Lighter wheels are faster wheels. And after decades of incremental advancements in wheel casting and forging technology, additive manufacturing (3D-printing) is primed to transform how little performance wheels can weigh and what the wheels look like.
An early example of what we can expect was produced in 2019 by wheel-building boutique HRE in collaboration with GE Additive, GE’s 3D-printing subsidiary. Their HRE3D+ wheels mated printed titanium components with a carbon-fiber barrel. The 20″ x 9″ front and 21″ x 12.5″ rear wheels weighed just 16 and 19 pounds, respectively. For high-end wheels of the same size, this saves roughly a pound in the front and two pounds in the rear.
Traditional wheels are manufactured using cast or forged aluminum alloys. These existing processes are cost-effective but suffer from material inefficiencies where extra meat is left on the wheels to give the manufacturer margin for error in meeting strength standards.
Casting’s standard process, gravity casting, is the simplest and cheapest: molten aluminum is poured into a mold and left to cure. Because the aluminum casting process suffers from porosity—which creates weak points—the wheels require more material and designs are limited to large, simple elements.
Forged wheels are lighter and stiffer (and more expensive) than their cast counterparts. The most common method is machine forging, which involves tempering a block of billet aluminum to add strength, then CNC-machining it into a wheel.
HRE’s concept wheels used GE’s electron beam melting (EBM) technology to print five interlocking individual components that formed the face of the wheel. The EBM process uses a 3-kilowatt electron beam to solidify layers of metal powder into potentially complex 3D shapes at temperatures in excess of 1,800 degrees Fahrenheit. The remaining powder can then be vacuumed away and recycled.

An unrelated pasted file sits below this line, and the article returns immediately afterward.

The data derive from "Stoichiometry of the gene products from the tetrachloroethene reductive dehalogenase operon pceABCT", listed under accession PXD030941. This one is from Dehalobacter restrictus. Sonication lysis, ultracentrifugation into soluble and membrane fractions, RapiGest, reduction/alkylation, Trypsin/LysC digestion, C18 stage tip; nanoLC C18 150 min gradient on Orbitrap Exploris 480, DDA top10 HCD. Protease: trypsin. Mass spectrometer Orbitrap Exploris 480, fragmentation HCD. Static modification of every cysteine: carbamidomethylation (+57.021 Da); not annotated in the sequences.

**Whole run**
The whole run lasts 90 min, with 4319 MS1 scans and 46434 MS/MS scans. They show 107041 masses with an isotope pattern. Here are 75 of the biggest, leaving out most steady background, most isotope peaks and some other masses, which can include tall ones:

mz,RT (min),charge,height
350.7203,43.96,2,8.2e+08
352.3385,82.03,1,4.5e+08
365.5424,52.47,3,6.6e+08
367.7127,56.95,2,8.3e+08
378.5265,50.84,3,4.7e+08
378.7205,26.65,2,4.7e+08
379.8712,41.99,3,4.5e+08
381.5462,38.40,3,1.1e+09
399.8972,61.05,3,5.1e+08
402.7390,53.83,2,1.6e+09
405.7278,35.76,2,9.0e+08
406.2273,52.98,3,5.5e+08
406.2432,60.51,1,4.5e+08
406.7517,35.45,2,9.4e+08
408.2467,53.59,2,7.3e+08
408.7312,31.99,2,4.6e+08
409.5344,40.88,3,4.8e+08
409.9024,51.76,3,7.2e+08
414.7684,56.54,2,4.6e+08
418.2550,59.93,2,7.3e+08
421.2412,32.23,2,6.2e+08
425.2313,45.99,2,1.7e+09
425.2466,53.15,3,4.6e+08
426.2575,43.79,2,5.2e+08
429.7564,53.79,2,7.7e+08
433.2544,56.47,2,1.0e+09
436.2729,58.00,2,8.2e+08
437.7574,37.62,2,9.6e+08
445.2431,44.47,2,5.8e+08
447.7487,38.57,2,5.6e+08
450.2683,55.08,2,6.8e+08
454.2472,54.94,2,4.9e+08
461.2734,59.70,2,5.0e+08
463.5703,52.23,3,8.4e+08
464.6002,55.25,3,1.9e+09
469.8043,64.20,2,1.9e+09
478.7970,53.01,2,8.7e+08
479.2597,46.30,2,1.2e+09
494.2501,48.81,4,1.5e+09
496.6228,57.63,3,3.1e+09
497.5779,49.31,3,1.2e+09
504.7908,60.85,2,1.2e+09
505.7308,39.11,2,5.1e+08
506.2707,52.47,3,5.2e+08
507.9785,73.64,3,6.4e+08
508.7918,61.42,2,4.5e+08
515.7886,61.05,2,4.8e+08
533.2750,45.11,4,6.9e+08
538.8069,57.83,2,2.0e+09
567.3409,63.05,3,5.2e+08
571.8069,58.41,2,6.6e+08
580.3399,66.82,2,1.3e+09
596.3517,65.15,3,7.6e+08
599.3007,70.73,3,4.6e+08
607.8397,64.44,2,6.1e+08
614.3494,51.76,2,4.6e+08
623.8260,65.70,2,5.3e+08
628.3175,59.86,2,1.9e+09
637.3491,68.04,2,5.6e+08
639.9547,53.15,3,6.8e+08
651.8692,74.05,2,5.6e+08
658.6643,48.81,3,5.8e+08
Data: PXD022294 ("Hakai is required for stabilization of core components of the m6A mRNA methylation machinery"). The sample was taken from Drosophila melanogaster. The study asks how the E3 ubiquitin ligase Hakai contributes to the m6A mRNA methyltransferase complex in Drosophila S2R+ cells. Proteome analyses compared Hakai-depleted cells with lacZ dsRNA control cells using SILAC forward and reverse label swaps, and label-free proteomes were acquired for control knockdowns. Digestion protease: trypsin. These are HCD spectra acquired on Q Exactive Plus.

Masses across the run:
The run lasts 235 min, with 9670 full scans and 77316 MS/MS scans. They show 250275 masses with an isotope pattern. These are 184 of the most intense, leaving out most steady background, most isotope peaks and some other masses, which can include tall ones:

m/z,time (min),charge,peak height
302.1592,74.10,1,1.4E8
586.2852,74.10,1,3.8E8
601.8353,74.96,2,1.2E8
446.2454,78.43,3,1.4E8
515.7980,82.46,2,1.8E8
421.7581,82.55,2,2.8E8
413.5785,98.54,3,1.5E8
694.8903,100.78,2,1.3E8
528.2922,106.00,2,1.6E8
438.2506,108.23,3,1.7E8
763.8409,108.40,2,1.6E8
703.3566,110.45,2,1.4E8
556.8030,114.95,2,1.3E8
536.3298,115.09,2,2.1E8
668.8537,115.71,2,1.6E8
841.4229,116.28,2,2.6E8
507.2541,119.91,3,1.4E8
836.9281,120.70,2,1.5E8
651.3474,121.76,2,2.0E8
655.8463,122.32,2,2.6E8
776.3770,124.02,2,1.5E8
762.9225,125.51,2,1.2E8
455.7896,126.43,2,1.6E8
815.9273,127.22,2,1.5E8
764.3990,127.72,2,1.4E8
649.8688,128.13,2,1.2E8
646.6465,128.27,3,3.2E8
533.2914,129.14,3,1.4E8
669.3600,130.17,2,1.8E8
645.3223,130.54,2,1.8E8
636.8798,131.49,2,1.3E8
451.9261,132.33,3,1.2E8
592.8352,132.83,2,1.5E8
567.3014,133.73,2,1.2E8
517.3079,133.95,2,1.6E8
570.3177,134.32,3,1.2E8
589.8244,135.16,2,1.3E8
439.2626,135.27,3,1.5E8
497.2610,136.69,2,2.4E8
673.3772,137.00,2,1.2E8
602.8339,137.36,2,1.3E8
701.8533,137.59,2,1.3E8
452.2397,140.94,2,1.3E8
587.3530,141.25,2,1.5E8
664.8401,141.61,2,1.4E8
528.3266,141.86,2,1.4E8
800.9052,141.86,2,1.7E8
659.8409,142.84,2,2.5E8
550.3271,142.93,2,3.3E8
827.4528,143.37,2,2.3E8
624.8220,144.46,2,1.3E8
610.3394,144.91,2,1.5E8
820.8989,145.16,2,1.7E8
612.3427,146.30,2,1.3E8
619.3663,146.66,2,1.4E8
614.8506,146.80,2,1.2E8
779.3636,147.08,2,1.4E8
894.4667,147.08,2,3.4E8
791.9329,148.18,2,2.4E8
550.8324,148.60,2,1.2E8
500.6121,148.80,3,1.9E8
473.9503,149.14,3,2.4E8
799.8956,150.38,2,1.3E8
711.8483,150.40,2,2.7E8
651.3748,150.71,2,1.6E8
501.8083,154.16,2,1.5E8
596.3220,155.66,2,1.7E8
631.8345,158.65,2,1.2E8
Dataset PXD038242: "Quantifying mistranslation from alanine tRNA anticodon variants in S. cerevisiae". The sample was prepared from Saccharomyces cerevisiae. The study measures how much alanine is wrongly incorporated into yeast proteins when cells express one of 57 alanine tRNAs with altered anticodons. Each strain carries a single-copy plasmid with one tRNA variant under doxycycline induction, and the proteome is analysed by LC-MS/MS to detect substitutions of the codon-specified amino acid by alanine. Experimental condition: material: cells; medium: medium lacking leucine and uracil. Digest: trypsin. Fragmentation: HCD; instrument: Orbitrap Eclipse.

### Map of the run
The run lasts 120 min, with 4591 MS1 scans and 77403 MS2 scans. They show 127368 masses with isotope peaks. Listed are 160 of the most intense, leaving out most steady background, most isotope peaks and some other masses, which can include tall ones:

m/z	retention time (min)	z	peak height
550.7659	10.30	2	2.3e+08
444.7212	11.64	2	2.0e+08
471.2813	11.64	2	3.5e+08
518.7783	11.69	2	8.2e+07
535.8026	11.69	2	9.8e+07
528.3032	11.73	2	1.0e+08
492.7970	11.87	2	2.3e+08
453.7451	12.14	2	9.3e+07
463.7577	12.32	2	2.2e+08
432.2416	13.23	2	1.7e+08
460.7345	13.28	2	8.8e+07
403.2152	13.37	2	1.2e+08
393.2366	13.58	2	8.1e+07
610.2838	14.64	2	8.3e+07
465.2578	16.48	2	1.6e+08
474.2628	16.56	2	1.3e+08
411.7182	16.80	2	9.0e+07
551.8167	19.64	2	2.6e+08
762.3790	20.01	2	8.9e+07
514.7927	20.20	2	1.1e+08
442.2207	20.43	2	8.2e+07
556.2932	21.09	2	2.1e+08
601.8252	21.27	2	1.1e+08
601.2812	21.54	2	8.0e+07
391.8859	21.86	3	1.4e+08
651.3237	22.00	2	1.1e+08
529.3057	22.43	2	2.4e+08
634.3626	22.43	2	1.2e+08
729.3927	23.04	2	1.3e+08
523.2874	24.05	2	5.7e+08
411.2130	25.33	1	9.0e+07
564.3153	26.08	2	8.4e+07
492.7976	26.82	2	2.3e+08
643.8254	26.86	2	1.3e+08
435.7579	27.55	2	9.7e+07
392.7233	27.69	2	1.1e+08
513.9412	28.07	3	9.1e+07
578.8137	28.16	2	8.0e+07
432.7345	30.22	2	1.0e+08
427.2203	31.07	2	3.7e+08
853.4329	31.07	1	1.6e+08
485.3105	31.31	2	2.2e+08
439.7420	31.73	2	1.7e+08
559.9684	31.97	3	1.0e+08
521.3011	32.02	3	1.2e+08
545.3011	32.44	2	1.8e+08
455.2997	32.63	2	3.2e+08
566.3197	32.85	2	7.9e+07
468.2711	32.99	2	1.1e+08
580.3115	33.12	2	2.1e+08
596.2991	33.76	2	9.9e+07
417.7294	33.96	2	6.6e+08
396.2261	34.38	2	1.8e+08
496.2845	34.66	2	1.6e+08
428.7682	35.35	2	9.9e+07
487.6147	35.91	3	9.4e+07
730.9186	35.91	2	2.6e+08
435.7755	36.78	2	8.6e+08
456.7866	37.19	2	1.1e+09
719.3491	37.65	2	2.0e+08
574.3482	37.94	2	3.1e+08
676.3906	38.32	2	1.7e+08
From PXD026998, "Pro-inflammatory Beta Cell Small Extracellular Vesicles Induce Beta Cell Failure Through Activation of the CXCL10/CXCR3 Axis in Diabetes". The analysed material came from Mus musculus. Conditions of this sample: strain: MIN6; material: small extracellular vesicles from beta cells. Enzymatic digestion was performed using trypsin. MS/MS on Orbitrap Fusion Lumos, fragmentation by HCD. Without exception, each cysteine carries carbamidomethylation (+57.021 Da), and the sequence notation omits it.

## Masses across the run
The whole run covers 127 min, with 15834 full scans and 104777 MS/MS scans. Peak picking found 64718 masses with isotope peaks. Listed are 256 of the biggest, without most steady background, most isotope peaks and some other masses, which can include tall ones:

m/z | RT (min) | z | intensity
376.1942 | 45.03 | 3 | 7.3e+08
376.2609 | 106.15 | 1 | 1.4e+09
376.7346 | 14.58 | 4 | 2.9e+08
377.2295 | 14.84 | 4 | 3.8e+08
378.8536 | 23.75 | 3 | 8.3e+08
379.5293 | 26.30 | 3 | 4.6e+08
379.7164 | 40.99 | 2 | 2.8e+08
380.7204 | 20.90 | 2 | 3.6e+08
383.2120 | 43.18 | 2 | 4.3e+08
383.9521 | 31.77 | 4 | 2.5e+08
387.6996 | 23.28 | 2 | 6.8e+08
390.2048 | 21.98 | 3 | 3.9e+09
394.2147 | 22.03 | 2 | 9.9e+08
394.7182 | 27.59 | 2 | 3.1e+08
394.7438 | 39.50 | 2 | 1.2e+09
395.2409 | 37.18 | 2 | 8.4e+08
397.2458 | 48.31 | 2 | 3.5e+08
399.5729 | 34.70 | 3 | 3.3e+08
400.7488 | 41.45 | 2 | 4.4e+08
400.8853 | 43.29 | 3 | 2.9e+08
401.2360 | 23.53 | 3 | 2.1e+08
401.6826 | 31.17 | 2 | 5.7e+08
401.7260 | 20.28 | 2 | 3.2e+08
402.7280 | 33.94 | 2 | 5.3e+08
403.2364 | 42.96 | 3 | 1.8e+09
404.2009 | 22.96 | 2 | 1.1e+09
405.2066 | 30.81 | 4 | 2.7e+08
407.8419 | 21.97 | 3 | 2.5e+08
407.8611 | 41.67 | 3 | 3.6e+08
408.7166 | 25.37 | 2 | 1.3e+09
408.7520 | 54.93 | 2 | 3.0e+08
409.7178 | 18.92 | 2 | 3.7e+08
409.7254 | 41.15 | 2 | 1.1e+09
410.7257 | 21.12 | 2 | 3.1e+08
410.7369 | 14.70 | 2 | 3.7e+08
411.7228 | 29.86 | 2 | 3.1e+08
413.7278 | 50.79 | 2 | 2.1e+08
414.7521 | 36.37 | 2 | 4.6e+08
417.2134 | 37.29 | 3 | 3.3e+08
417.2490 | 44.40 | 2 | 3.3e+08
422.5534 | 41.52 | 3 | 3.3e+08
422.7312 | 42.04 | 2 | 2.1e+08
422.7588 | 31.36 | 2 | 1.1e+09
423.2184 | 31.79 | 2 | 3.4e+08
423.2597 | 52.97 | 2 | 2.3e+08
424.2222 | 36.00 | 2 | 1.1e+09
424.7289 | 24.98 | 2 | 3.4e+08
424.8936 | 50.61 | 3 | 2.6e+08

⚙️ Advantages of Additive, Under the Hood
GE has been working with manufacturers like Cummins to showcase the performance and efficiency advantages of 3D-printed drivetrain parts, such as pistons. The stronger, lighter pistons can be actuated faster while using less fuel.
Like wheels, pistons are traditionally produced through casting or forging, and suffer material inefficiencies—in this case, unnecessary material where the rod connects to the piston. Additive manufacturing allows for much greater control in these tight areas.
Another advantage of additive manufacturing is that these performance gains can be achieved without the added cost of tooling. Eliminating this expense could even allow small tuning shops to print pistons and other complex engine components without the need to outsource manufacturing.
The final part requires minimal finishing work thanks to a beam diameter of 140 microns—there are 25,400 microns in an inch. Unlike traditional gravity casting’s porosity, these machines can achieve nearly 100 percent material density.
While additive manufacturing offers an excellent opportunity to disrupt the performance wheel industry, it necessitates vastly different design requirements than forged and cast wheels.
“Step one in learning to design for additive is forgetting everything you know about everything else,” says Josh Mook, chief engineer and innovation leader at GE Additive. Mook stresses that EBM technology pushes the boundaries of what’s required from a material science standpoint. Despite HRE using a robust Ti-6Al-4V titanium alloy, the complicated geometries of the HRE wheels required additional support structures to suppress thermal distortion during the printing process. These scaffolds, which get removed during the finishing process, prevent the hot 3D-printed metals from sagging during manufacturing.
But how will lighter wheels make your car faster? This all has to do with the unsprung mass of an automobile, the components that aren’t supported by the suspension system—wheels, hubs, brake discs, calipers, brake lines, and tires. While these components only make up around 10 percent of the overall weight, they have an outsized effect on how your car drives.
As unsprung mass decreases, so does the workload on the suspension system. In bumpy situations, this allows the tire to remain in contact with the road for longer, leading to more traction. Lower unsprung mass also means lower rotational inertia, which allows for better acceleration and shorter braking distances.
While additive technology has yet to be seen in most production vehicles, GE Additive is currently developing a more scalable and affordable additive manufacturing solution to fill this gap.
HRE has no plans to sell these wheels at the moment, but doesn’t doubt that these types of wheels will see production at some point. The technologies behind casting and forging wheels have essentially plateaued, but additive manufacturing is just beginning to unlock a higher level of performance in the automotive industry.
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